BY ANDREW BARCLAY
The NSW government continues to push ahead with a drug policing strategy that has been an “abject failure” in the face of mounting evidence and criticism, according to experts and opponents.
Member for Newtown Jenny Leong last week brought to the NSW lower house a bill aimed at ending the use of drug detection dogs, known as sniffer dogs in public places without a warrant.
She said the policy was costly and “akin to sanctioned harassment and intimidation”.
“The NSW drug dog program has been shown over and over again to be ineffective and a waste of public money. It’s also highly discriminatory – targeting already marginalised groups in our community – and a blatant breach of our civil rights,” she told City Hub.
“Time after time the stats show that the program just doesn’t work. But the government is stubbornly refusing to see the evidence.”
Debate around the use of drug sniffer dogs flared up again last November when Sylvia Choi, 25, died after taking ecstasy at Stereosonic music festival at Sydney Olympic Park.
Campaigners say the current policy is costing lives and point to at least 12 drug related deaths at music festivals over the last two summers.
Dr Alex Wodak President, Australian Drug Law Reform Foundation, told City Hub the NSW government already has the data showing the policy is a failure.
He said a NSW Ombudsman inquiry from 2006 showed sniffer dogs were significantly inaccurate and recommended an immediate end to the policy.
Dr Wodak, who is also Director of the Alcohol and Drug Service at St Vincent’s Hospital, said the policy had a variety of unintended negative consequences – including hospitalisation and death.
“We love our sniffer dogs. It is a uniquely Australian phenomenon and it has mostly been an abject failure,” he said.
“In political terms it works well but it is bad public policy.”
Yet, the government remains resolute in the face of criticism.
Deputy Premier and Minister for Justice and Police Troy Grant said the government fully supports the continued use of drug detection dogs as an effective tool to tackle drug crime.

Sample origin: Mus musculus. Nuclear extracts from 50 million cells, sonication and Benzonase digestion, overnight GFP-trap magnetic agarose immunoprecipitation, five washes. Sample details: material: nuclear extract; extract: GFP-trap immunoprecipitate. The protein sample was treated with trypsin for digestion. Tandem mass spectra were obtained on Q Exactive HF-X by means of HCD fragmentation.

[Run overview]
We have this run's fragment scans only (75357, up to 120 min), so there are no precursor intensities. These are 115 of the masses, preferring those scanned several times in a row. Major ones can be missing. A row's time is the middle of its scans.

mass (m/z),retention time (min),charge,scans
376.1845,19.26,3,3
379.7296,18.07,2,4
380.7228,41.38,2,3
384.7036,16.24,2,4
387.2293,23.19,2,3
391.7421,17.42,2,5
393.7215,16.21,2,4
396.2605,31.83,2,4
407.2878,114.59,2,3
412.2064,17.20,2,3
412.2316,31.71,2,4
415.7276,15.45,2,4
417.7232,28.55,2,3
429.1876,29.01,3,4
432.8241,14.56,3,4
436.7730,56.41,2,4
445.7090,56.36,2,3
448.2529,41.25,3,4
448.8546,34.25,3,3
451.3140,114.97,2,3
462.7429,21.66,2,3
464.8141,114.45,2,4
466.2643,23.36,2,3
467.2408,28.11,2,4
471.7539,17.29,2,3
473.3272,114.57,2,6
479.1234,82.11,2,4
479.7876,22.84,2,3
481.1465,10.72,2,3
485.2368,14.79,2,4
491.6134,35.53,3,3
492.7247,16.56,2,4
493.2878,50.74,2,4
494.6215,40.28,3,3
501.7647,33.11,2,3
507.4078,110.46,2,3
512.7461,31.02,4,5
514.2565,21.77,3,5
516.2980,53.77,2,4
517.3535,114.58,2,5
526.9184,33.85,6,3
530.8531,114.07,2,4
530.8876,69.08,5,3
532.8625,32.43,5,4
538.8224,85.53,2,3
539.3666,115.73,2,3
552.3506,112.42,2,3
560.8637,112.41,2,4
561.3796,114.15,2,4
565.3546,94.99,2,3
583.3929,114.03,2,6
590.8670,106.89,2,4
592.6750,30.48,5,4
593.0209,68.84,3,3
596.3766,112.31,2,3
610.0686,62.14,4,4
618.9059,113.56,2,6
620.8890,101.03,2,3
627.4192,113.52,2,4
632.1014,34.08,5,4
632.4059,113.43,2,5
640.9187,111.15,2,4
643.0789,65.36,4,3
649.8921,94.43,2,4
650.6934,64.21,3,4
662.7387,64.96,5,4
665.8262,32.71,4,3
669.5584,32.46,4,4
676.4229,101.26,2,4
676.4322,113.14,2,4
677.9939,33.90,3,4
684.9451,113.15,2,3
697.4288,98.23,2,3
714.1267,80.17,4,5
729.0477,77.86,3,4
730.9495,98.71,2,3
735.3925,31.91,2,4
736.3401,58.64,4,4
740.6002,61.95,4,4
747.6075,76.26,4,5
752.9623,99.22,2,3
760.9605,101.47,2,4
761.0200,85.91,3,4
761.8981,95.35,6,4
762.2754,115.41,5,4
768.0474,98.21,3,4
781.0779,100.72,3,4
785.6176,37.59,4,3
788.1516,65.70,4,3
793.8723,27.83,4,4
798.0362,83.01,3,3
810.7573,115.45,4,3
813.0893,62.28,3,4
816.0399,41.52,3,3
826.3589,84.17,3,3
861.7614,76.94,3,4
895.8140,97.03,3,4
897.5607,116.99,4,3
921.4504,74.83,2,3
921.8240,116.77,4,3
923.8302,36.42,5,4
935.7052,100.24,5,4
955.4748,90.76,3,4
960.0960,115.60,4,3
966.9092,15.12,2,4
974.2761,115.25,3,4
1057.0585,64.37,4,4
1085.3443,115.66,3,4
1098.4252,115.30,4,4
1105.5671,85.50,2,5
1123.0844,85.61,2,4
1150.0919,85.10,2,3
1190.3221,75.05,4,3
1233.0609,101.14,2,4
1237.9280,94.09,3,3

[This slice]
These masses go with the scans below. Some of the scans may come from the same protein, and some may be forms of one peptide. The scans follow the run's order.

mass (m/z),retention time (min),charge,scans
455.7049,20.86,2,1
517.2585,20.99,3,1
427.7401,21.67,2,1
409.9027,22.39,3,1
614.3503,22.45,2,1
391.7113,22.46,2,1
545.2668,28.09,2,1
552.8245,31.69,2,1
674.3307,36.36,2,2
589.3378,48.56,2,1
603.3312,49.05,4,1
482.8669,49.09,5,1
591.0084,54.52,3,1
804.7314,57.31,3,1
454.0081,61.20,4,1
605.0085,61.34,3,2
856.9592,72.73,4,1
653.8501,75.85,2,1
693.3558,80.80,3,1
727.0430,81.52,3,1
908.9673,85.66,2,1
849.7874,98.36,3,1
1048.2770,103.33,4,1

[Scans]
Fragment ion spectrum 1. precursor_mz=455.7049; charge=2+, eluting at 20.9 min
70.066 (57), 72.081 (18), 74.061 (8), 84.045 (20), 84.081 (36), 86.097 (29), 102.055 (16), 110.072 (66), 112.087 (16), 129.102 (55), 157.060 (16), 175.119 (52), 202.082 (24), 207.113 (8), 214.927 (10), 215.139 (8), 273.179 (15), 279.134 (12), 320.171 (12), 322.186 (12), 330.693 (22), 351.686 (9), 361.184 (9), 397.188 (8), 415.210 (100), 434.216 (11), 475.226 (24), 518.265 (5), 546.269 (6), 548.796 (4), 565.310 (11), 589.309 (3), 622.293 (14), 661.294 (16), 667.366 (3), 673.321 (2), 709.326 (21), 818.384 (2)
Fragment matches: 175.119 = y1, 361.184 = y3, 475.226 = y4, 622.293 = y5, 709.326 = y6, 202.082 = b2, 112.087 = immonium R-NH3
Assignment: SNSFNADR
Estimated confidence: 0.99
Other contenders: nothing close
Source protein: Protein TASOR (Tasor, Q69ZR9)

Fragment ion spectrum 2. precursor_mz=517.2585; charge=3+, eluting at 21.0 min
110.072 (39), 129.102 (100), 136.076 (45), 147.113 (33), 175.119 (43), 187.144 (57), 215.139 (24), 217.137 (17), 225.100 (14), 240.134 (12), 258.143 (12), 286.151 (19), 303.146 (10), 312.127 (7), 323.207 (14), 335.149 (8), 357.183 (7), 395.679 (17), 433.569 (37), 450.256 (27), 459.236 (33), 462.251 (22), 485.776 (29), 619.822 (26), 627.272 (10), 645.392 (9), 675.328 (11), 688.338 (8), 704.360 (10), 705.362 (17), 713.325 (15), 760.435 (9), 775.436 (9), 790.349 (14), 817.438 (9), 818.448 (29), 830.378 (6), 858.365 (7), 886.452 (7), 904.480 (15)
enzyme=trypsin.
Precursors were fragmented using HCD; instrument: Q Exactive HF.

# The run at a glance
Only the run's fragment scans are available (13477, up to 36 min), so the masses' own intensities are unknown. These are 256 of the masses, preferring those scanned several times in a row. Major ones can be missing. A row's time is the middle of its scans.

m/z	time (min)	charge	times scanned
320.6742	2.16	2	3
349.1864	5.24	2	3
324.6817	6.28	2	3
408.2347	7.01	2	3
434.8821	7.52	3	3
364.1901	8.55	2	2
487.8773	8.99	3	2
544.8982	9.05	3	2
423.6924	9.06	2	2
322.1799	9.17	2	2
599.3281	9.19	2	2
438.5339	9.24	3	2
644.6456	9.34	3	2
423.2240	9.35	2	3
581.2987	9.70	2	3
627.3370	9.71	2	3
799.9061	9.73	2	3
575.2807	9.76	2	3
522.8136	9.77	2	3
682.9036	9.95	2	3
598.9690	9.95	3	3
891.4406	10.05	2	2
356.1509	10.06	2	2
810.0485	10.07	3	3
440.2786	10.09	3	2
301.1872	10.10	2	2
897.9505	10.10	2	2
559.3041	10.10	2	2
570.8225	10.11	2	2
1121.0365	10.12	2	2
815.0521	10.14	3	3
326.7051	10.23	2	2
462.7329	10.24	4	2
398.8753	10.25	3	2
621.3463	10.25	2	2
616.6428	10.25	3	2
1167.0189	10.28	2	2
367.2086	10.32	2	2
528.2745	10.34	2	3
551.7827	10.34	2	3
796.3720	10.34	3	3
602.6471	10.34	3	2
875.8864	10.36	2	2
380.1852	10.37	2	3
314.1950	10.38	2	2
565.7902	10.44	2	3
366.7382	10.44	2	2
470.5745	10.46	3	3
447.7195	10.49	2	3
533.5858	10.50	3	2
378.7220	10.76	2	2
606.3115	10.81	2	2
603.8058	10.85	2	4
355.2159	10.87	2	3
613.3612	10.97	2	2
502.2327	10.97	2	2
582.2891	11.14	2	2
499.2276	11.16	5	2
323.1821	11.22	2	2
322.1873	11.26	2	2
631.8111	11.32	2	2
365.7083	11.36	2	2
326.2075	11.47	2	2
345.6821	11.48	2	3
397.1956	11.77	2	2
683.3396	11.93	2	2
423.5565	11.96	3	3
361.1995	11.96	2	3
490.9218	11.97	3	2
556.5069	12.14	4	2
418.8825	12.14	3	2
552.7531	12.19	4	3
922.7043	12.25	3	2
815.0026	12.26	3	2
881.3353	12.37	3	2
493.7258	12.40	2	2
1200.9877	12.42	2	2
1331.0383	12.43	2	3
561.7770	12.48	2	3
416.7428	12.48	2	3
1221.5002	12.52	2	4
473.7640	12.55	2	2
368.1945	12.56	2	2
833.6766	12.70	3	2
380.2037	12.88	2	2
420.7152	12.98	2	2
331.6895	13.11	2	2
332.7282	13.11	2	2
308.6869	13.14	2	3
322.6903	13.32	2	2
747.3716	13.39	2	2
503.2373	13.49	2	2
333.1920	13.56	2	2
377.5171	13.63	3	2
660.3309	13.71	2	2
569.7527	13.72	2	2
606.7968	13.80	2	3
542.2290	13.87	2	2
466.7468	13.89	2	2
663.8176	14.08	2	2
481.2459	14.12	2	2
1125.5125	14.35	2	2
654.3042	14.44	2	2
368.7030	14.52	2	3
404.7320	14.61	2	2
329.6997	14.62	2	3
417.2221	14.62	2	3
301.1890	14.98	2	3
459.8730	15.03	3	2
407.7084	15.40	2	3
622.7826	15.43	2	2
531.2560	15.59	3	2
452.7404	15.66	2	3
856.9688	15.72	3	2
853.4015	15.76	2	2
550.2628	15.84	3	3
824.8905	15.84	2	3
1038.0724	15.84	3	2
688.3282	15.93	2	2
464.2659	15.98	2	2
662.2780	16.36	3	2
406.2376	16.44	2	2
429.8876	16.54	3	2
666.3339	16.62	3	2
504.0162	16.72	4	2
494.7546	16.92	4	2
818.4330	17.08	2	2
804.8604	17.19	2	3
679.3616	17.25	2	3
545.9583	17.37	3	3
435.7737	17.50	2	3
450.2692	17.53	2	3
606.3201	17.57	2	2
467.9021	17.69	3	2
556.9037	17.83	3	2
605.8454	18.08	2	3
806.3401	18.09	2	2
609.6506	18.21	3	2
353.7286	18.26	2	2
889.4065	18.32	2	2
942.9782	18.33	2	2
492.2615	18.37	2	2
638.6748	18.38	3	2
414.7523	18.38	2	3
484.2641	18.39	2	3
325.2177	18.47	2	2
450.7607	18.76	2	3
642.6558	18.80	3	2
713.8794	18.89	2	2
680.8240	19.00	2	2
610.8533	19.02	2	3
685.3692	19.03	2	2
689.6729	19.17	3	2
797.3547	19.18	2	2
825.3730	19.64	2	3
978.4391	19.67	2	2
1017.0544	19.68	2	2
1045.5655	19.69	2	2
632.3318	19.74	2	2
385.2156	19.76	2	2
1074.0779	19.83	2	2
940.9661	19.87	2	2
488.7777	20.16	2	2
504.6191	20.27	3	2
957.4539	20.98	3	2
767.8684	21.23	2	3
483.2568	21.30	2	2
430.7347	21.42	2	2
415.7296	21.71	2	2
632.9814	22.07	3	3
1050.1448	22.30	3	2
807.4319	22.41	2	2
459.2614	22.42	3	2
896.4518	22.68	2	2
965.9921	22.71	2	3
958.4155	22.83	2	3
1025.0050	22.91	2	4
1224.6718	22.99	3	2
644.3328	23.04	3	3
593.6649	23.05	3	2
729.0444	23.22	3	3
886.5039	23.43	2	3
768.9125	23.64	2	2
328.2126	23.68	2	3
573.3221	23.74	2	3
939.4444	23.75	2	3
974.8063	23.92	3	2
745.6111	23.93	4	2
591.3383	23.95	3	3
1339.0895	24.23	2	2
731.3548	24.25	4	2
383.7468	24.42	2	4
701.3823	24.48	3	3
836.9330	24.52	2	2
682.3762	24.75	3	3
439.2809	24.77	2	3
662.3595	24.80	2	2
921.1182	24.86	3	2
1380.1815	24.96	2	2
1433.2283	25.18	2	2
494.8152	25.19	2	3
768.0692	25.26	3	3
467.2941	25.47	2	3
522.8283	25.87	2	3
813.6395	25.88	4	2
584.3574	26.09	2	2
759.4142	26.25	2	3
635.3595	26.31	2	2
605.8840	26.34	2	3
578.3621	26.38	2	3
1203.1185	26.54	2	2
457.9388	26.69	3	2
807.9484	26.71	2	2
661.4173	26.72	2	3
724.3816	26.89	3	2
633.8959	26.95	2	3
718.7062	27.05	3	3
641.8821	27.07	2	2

“The use of drug detection dogs is an important tool in our efforts to combat dangerous, illicit drugs,” a spokesperson for Mr Grant said.
“They are deployed not only to detect these drugs and prevent their use and distribution, but as a form of high visibility policing to deter drug activity which is illegal.”
The spokesperson said that since 2014 460 kilos of illicit drugs have been seized due to sniffer dogs, which demonstrates the success of the policy.
Mr Grant’s comments come just a month after Premier Mike Baird said “there is a very safe way to go about pills and that is don’t take them” – which led to claims of the government burying their head when it comes to drug policy.
Dr Alex Wodak said such an approach was very unfortunate.
“Responsible politicians can’t ignore the reality… they are are responsible for the impact of their policies.”
Jenny Leong said she was also dismayed at the government’s approach.
“A ‘just say no’ approach to drugs is never going to work,” she said.
“Politicians need to get their head out of the sand and stop pretending that the problems will magically go away if they talk tough.”
Dr Wodak said drug policy was always a difficult issue for politicians and applauded the NSW Government for the steps they have recently taken towards allowing the use of medical cannabis for terminal illness.
Yet he said an ongoing commitment to evidence based policy was needed.
“There is already traction when it comes to drug policy, including a citation system for weed, legal injecting rooms and the use of methadone.”
“This needs to be redefined as a health and social issue, not one of policing,” he said.
According the Greens’ ‘Sniff Off’ campaign, 80% of searches on the public transport system have led to a false positive result where no drugs are found.
Criminal Lawyer Karen Weeks said that the drugs policy meant people were at the mercy of the police’s, and then a magistrate’s, discretion.
“Some magistrates are frustrated that there’s so many people in the system, but some magistrates hate drugs and you’re at the mercy of the magistrate,” she said.
“The direct result of drug enforcement policy is a lot of people get tangled up criminal justice system that otherwise would not have”
She told City Hub that the real winners were lawyers and police, because they both got work out of the policy.
She estimated that she worked on five or six drug possession cases in a year, and said that it was seasonal work, because of the booming warmer months when there are more party goers out and about.
Ms Weeks said she was pessimistic about the opportunity to reform drug policy.
“We have moved into a far more conservative period in law reform, particularly since the Liberal Government was elected. I can’t see anything happening to the existing framework where people with small amounts [of drugs are] coming to criminal justice system.”
When it comes to drug use, Australians are some of the highest consumers in the world with more than 40 per cent of Australians having used drugs illicitly alongside one of the highest rates of illegal use per capita, according to data from the 2013 National Drug Strategy Household Survey.